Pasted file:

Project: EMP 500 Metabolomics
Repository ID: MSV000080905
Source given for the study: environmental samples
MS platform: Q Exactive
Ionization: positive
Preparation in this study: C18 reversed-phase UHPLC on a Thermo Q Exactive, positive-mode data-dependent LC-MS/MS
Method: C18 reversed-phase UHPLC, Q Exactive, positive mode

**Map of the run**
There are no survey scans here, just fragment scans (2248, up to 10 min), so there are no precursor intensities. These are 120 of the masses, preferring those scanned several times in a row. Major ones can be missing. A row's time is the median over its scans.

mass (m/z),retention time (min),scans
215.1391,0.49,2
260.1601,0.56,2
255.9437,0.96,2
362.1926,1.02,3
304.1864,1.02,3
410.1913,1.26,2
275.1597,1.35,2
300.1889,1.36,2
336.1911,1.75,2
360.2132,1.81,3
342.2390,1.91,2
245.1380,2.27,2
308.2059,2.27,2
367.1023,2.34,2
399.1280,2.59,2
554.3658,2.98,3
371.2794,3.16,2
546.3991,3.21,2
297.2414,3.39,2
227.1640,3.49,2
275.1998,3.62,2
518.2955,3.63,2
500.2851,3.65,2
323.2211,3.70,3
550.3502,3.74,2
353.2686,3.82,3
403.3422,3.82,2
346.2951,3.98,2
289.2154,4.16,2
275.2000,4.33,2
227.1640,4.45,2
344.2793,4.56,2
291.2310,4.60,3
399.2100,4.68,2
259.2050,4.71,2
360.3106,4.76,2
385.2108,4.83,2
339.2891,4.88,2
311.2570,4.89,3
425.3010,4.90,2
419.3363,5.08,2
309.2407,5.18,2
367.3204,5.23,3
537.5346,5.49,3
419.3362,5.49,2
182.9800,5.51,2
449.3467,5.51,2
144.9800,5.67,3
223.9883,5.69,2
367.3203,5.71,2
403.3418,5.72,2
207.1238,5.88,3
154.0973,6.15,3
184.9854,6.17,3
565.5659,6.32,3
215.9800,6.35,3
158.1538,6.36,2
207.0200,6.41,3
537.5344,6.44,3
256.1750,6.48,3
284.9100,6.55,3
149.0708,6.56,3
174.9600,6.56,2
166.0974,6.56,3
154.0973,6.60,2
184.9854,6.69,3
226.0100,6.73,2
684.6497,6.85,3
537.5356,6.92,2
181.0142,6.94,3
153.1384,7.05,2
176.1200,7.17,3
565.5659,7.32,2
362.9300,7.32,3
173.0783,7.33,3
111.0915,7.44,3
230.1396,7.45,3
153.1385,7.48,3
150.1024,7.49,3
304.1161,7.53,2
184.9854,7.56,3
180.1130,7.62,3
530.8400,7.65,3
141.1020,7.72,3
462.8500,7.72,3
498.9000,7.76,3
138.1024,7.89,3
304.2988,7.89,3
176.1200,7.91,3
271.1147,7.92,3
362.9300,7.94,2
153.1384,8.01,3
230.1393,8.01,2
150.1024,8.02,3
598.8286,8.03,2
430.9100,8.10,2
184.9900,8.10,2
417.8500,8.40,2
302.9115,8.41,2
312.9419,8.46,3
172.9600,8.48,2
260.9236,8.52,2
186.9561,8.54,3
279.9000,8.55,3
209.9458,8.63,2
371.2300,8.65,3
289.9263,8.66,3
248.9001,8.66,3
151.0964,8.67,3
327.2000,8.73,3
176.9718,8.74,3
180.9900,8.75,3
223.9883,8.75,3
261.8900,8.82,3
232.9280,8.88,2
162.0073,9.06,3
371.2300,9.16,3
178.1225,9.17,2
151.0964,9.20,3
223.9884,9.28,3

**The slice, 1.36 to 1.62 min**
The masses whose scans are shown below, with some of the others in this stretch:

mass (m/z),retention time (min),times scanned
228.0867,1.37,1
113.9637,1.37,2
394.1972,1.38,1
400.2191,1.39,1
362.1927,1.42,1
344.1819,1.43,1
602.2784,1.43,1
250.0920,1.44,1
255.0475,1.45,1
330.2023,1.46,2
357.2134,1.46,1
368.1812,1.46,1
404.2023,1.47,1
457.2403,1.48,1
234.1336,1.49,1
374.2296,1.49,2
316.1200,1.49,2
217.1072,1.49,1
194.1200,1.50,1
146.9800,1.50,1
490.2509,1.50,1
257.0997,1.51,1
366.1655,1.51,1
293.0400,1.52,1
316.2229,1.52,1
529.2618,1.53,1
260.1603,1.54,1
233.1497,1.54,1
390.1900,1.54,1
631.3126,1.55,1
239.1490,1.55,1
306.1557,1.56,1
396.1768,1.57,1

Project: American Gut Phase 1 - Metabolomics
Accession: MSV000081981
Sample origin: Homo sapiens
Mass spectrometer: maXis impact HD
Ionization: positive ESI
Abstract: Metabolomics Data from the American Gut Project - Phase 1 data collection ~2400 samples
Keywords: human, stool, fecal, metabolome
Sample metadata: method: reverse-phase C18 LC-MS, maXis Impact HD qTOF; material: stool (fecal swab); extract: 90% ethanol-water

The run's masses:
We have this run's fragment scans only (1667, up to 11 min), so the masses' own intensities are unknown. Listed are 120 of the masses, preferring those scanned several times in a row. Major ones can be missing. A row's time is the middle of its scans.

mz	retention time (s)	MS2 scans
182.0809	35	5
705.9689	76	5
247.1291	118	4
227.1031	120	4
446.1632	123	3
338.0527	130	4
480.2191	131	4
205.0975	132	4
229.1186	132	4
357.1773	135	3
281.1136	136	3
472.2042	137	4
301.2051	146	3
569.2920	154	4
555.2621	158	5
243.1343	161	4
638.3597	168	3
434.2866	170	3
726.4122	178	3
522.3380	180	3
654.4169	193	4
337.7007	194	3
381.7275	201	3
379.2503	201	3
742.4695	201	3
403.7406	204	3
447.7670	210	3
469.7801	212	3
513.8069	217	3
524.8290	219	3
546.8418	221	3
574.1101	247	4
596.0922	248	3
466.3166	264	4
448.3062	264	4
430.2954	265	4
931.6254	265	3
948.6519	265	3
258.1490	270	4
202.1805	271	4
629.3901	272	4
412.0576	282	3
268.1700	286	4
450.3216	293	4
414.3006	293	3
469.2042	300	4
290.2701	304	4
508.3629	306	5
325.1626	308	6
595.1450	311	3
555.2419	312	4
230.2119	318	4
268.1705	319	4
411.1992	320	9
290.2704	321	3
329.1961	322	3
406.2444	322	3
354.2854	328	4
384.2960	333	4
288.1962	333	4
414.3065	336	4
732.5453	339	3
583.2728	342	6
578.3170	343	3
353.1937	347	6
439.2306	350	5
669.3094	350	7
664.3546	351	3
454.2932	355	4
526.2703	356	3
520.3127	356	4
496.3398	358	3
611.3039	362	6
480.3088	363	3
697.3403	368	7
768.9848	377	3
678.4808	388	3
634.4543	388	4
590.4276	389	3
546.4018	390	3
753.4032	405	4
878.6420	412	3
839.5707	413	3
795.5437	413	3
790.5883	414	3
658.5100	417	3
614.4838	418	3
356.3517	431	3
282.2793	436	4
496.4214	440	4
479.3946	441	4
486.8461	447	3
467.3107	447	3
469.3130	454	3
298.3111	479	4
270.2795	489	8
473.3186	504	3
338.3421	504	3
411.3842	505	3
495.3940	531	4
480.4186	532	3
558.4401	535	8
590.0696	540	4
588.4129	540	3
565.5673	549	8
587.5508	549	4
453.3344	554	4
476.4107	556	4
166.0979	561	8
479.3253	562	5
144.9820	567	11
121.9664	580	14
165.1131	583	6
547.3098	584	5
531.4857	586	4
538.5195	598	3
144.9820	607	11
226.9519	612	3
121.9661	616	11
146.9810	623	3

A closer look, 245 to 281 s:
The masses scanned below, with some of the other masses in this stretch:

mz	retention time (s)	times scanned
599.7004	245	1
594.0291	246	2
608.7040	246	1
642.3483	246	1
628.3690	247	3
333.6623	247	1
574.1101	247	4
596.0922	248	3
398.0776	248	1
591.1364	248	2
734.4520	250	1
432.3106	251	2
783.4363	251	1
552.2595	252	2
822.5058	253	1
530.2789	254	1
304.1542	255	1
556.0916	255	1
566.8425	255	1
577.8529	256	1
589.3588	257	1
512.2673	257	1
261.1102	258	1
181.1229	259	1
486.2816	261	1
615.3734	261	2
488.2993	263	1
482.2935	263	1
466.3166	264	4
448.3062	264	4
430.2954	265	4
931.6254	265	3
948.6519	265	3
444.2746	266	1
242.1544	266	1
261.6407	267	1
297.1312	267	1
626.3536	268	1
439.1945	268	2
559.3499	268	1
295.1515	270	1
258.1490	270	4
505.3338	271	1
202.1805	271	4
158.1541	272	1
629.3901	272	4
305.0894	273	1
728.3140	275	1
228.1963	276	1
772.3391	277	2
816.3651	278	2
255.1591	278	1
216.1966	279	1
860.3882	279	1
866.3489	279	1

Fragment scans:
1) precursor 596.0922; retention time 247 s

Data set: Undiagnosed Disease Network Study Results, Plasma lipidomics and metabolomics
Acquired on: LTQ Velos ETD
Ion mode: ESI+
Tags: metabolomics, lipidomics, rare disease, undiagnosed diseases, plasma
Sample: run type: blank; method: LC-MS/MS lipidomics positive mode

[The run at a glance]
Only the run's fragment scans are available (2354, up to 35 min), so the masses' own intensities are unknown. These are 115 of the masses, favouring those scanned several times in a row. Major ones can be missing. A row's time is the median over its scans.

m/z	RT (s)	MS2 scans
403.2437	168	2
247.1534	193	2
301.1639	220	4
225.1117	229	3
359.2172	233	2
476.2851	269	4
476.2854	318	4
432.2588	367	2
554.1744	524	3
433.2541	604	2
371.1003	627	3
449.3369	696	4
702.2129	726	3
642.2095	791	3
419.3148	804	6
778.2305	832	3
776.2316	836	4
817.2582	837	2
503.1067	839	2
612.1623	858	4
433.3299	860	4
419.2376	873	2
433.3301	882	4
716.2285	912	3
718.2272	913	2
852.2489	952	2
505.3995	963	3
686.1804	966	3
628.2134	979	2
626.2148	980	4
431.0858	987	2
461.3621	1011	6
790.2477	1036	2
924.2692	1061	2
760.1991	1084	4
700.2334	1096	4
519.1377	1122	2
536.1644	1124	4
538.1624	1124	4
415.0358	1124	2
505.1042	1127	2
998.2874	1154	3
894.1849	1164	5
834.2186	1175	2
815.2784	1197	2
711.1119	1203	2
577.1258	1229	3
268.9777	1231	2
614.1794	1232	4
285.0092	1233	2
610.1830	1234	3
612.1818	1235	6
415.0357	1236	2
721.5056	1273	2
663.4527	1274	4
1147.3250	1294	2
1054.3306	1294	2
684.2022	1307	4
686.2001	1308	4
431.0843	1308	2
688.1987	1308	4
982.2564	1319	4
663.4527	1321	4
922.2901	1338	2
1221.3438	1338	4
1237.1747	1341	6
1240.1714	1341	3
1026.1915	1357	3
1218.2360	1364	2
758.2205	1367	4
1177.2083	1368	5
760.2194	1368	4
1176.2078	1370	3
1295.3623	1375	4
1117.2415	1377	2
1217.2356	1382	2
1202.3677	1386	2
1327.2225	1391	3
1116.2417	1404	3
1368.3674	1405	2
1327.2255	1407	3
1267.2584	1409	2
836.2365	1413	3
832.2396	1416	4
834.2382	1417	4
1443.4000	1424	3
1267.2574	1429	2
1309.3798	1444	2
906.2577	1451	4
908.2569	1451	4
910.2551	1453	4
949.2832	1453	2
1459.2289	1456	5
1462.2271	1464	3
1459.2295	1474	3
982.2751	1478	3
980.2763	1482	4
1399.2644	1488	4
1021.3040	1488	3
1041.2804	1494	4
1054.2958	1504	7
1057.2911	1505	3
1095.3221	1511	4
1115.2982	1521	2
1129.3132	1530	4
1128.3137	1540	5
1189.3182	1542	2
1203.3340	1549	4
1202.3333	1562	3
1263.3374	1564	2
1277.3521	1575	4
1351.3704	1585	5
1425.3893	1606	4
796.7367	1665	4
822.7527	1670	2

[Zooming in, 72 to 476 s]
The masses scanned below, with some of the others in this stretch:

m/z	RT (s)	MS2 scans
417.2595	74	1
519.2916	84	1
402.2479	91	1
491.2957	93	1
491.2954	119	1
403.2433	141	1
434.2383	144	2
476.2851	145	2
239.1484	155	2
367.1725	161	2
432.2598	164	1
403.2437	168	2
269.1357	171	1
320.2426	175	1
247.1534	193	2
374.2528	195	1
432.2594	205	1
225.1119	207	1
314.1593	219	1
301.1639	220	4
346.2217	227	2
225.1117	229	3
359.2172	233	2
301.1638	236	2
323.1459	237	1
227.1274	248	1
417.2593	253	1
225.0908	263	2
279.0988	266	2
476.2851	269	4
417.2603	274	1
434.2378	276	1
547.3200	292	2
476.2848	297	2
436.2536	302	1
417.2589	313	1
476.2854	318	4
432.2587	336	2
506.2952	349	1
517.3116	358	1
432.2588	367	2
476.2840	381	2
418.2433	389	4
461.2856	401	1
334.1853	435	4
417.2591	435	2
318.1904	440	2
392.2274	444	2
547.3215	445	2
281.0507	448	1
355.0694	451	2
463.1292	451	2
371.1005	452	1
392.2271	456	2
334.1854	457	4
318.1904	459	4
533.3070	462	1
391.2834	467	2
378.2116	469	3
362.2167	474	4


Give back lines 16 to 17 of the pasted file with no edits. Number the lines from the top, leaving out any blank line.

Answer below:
410.1913,1.26,2
275.1597,1.35,2